Spring Break Scams

By: Lindsay Puccio
By: Lindsay Puccio

February 18, 2005

It may be cold enough for scarves and hats in Charlottesville, but it's all fun in the sun in Cancun. However, officials said before you book that trip, look a little closer at the fine print.

"We rented a beach house, like a group of 10 friends and basically the house looked really nice in the pictures and we got there and the floor was slanted and there were holes in the walls and it was just really bad," said Michelle Billman.

"I think there are people out there looking for a quick buck. Often they'll say it's an all inclusive hotel but it only includes certain things and maybe they didn't tell you about departure tax that you have to pay at the airport which is a surprise," said Rochelle DeBaun, a travel agent from Peace Frog Travel.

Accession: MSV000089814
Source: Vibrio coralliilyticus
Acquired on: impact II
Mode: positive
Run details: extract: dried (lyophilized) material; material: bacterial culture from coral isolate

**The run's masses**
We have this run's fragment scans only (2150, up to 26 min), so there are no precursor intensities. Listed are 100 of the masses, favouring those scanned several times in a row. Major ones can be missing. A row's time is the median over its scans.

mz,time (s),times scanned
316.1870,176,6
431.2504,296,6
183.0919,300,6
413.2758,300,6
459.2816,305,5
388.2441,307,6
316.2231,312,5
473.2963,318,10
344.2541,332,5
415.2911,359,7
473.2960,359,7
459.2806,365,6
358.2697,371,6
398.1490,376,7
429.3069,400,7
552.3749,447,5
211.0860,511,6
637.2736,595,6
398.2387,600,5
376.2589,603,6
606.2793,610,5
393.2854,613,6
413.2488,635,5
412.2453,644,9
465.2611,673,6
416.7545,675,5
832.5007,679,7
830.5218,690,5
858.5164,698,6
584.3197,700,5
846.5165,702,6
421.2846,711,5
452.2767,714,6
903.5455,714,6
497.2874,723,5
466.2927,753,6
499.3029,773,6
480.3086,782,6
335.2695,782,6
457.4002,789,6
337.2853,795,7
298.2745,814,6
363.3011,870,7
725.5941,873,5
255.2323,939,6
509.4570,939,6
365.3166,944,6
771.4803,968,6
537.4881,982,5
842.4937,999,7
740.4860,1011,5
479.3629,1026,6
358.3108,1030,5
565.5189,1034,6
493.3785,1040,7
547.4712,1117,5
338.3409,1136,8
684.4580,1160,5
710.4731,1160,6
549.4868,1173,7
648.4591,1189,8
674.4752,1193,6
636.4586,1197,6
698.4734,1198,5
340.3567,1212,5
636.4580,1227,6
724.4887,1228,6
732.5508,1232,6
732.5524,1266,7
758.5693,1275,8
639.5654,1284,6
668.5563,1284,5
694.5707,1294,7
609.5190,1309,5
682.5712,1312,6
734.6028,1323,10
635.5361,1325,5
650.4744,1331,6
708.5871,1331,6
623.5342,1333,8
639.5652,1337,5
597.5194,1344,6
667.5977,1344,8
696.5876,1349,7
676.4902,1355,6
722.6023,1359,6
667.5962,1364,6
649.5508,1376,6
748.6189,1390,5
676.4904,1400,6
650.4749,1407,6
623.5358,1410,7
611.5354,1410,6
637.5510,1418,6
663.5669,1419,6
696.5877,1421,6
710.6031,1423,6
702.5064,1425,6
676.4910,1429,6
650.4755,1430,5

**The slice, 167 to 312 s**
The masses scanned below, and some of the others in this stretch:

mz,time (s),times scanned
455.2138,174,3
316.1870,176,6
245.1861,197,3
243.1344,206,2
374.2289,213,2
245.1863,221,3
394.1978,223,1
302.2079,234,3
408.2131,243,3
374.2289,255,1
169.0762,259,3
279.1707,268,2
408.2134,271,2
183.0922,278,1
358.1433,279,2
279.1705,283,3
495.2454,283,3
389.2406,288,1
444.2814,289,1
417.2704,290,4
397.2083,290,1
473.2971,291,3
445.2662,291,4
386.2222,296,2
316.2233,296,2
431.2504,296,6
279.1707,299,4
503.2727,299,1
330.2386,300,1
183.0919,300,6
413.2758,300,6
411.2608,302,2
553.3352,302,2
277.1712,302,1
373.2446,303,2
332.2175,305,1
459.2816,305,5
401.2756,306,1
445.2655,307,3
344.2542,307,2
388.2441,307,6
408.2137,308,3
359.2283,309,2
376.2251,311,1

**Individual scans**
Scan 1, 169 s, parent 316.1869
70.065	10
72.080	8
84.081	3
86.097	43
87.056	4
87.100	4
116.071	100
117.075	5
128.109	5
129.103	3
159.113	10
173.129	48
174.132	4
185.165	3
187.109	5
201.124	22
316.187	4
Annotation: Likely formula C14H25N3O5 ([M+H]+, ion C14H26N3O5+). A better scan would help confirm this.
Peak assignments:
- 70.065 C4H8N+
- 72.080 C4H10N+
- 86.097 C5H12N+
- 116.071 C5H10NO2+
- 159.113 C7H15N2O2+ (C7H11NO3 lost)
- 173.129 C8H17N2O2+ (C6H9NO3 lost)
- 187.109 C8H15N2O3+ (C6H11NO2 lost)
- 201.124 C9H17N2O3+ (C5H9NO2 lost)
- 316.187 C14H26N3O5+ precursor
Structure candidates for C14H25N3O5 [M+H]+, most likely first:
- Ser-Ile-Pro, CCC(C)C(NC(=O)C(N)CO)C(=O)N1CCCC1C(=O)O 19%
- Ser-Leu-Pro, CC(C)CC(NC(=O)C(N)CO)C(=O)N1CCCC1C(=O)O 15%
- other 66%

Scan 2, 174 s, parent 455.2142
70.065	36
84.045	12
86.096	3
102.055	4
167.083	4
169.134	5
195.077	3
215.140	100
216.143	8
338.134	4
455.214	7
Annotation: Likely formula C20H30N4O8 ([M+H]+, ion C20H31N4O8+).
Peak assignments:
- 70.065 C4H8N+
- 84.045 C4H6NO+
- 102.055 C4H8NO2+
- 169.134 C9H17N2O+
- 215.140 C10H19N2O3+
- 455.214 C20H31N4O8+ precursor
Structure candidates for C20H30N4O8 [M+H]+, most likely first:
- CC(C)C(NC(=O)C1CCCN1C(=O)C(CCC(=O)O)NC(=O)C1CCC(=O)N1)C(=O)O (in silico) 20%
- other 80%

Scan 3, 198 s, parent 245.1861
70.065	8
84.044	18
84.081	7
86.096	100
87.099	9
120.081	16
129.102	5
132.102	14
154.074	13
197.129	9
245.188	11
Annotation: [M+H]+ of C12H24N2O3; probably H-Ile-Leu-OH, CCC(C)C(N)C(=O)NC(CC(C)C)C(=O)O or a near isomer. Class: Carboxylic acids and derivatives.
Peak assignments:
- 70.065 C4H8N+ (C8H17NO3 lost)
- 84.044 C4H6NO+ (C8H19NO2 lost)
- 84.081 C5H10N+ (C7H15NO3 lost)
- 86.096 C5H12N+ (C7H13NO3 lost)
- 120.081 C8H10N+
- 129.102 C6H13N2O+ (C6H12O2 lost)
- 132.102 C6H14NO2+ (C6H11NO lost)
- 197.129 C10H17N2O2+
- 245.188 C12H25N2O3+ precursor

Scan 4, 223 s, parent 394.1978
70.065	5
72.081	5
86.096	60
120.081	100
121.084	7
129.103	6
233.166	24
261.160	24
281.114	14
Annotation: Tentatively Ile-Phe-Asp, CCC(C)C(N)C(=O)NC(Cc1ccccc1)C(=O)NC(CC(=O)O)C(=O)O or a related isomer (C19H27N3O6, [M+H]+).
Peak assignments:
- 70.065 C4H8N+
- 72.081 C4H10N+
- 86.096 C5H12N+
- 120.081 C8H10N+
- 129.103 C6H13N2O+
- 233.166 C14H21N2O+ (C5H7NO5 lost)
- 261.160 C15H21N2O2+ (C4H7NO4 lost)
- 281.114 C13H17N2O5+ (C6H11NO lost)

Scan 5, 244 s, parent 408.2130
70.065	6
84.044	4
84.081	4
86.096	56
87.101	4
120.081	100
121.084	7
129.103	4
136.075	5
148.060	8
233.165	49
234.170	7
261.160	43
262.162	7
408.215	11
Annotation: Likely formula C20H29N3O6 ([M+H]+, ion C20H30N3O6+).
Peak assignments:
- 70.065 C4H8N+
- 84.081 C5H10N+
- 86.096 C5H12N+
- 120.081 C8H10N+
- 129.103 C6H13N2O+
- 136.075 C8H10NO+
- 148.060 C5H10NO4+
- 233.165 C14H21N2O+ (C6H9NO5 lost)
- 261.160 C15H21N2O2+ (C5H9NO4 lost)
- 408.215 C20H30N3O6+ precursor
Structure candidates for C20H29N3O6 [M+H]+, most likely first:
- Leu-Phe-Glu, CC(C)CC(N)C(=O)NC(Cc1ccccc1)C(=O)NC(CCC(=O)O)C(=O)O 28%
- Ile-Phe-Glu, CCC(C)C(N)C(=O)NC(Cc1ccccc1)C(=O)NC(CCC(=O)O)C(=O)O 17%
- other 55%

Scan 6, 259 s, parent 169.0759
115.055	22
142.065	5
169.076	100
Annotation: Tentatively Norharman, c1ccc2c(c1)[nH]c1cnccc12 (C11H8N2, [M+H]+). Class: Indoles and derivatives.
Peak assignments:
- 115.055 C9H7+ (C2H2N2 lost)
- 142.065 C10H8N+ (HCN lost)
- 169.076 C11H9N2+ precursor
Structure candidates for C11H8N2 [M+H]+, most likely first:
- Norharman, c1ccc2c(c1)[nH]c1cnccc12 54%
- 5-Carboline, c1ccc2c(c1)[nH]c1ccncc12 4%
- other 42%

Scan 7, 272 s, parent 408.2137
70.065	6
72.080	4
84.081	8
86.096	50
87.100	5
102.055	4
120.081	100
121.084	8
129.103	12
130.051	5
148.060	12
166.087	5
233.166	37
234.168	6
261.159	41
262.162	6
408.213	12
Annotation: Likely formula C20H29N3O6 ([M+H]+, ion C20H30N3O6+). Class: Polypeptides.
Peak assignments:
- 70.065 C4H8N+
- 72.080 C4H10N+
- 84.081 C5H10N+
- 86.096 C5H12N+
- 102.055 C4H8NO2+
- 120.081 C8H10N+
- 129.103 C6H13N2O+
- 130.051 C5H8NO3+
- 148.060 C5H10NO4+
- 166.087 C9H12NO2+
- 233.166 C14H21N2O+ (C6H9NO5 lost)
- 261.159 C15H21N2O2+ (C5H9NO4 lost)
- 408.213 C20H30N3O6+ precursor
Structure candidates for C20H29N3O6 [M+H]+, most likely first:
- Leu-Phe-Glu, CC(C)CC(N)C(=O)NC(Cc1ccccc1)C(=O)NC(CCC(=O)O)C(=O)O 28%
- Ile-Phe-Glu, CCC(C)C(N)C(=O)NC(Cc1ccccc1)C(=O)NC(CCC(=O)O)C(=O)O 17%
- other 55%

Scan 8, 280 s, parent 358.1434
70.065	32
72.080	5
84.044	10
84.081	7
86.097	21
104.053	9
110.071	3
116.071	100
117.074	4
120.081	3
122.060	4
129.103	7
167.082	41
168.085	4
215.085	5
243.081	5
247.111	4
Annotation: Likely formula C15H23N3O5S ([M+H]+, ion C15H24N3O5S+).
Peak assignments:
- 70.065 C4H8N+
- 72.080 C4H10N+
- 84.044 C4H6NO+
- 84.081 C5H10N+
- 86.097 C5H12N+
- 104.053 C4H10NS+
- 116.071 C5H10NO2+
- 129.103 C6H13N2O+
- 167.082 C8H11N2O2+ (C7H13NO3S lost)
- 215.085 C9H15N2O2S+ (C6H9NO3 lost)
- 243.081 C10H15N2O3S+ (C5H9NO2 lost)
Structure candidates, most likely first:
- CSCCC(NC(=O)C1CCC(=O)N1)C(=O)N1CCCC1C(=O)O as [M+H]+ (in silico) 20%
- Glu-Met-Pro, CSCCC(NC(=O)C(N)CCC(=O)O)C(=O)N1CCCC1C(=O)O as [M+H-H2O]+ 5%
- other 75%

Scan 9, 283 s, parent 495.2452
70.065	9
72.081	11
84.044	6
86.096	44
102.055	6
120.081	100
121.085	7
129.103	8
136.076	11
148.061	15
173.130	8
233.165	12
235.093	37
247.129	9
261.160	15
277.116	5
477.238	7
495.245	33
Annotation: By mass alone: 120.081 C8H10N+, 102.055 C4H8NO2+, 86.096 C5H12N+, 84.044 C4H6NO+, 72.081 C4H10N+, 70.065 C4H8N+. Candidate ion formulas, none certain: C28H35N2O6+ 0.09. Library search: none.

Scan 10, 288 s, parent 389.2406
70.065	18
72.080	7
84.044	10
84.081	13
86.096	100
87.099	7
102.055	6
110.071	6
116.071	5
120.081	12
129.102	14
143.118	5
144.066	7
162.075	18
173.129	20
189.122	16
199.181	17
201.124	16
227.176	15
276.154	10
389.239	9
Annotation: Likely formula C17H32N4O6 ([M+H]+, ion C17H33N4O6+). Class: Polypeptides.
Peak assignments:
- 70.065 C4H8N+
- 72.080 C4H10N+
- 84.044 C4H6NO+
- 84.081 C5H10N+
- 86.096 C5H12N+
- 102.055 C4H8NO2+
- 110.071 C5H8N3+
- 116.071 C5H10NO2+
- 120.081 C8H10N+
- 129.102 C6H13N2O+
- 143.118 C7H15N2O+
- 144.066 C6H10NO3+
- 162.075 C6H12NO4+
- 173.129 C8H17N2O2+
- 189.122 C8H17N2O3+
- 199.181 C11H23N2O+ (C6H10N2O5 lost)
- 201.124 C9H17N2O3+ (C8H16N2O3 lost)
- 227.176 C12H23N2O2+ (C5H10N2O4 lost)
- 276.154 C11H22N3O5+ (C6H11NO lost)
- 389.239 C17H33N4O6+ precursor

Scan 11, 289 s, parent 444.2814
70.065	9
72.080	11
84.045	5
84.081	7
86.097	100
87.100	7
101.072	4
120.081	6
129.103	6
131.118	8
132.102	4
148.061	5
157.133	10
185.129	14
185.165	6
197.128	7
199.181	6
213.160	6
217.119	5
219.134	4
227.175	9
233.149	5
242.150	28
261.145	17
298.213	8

Officials said there are several things students can do to make sure they are dealing with a legitimate business and not a scam artist.

Start by checking the credentials of the travel agent. "Whether they find it on the internet or they go to a travel agent if they're part of ASTA, which in the American Association of Travel Agents... most reputable tour vendors or tour companies are going to be part of that organization," said DeBaun.

Officials also recommend that students get the details of their trip in writing. "We don't take their money until they actually see something and acknowledge that their name is spelled right and that they're flying on the day they are supposed to be flying, that your hotels are confirmed," said DeBaun.

Some spring breakers to-be, on the other hand, say they're too excited to be worried. "I am excited, we are going to see some shows and it should be a really good trip," said Gayle Jones.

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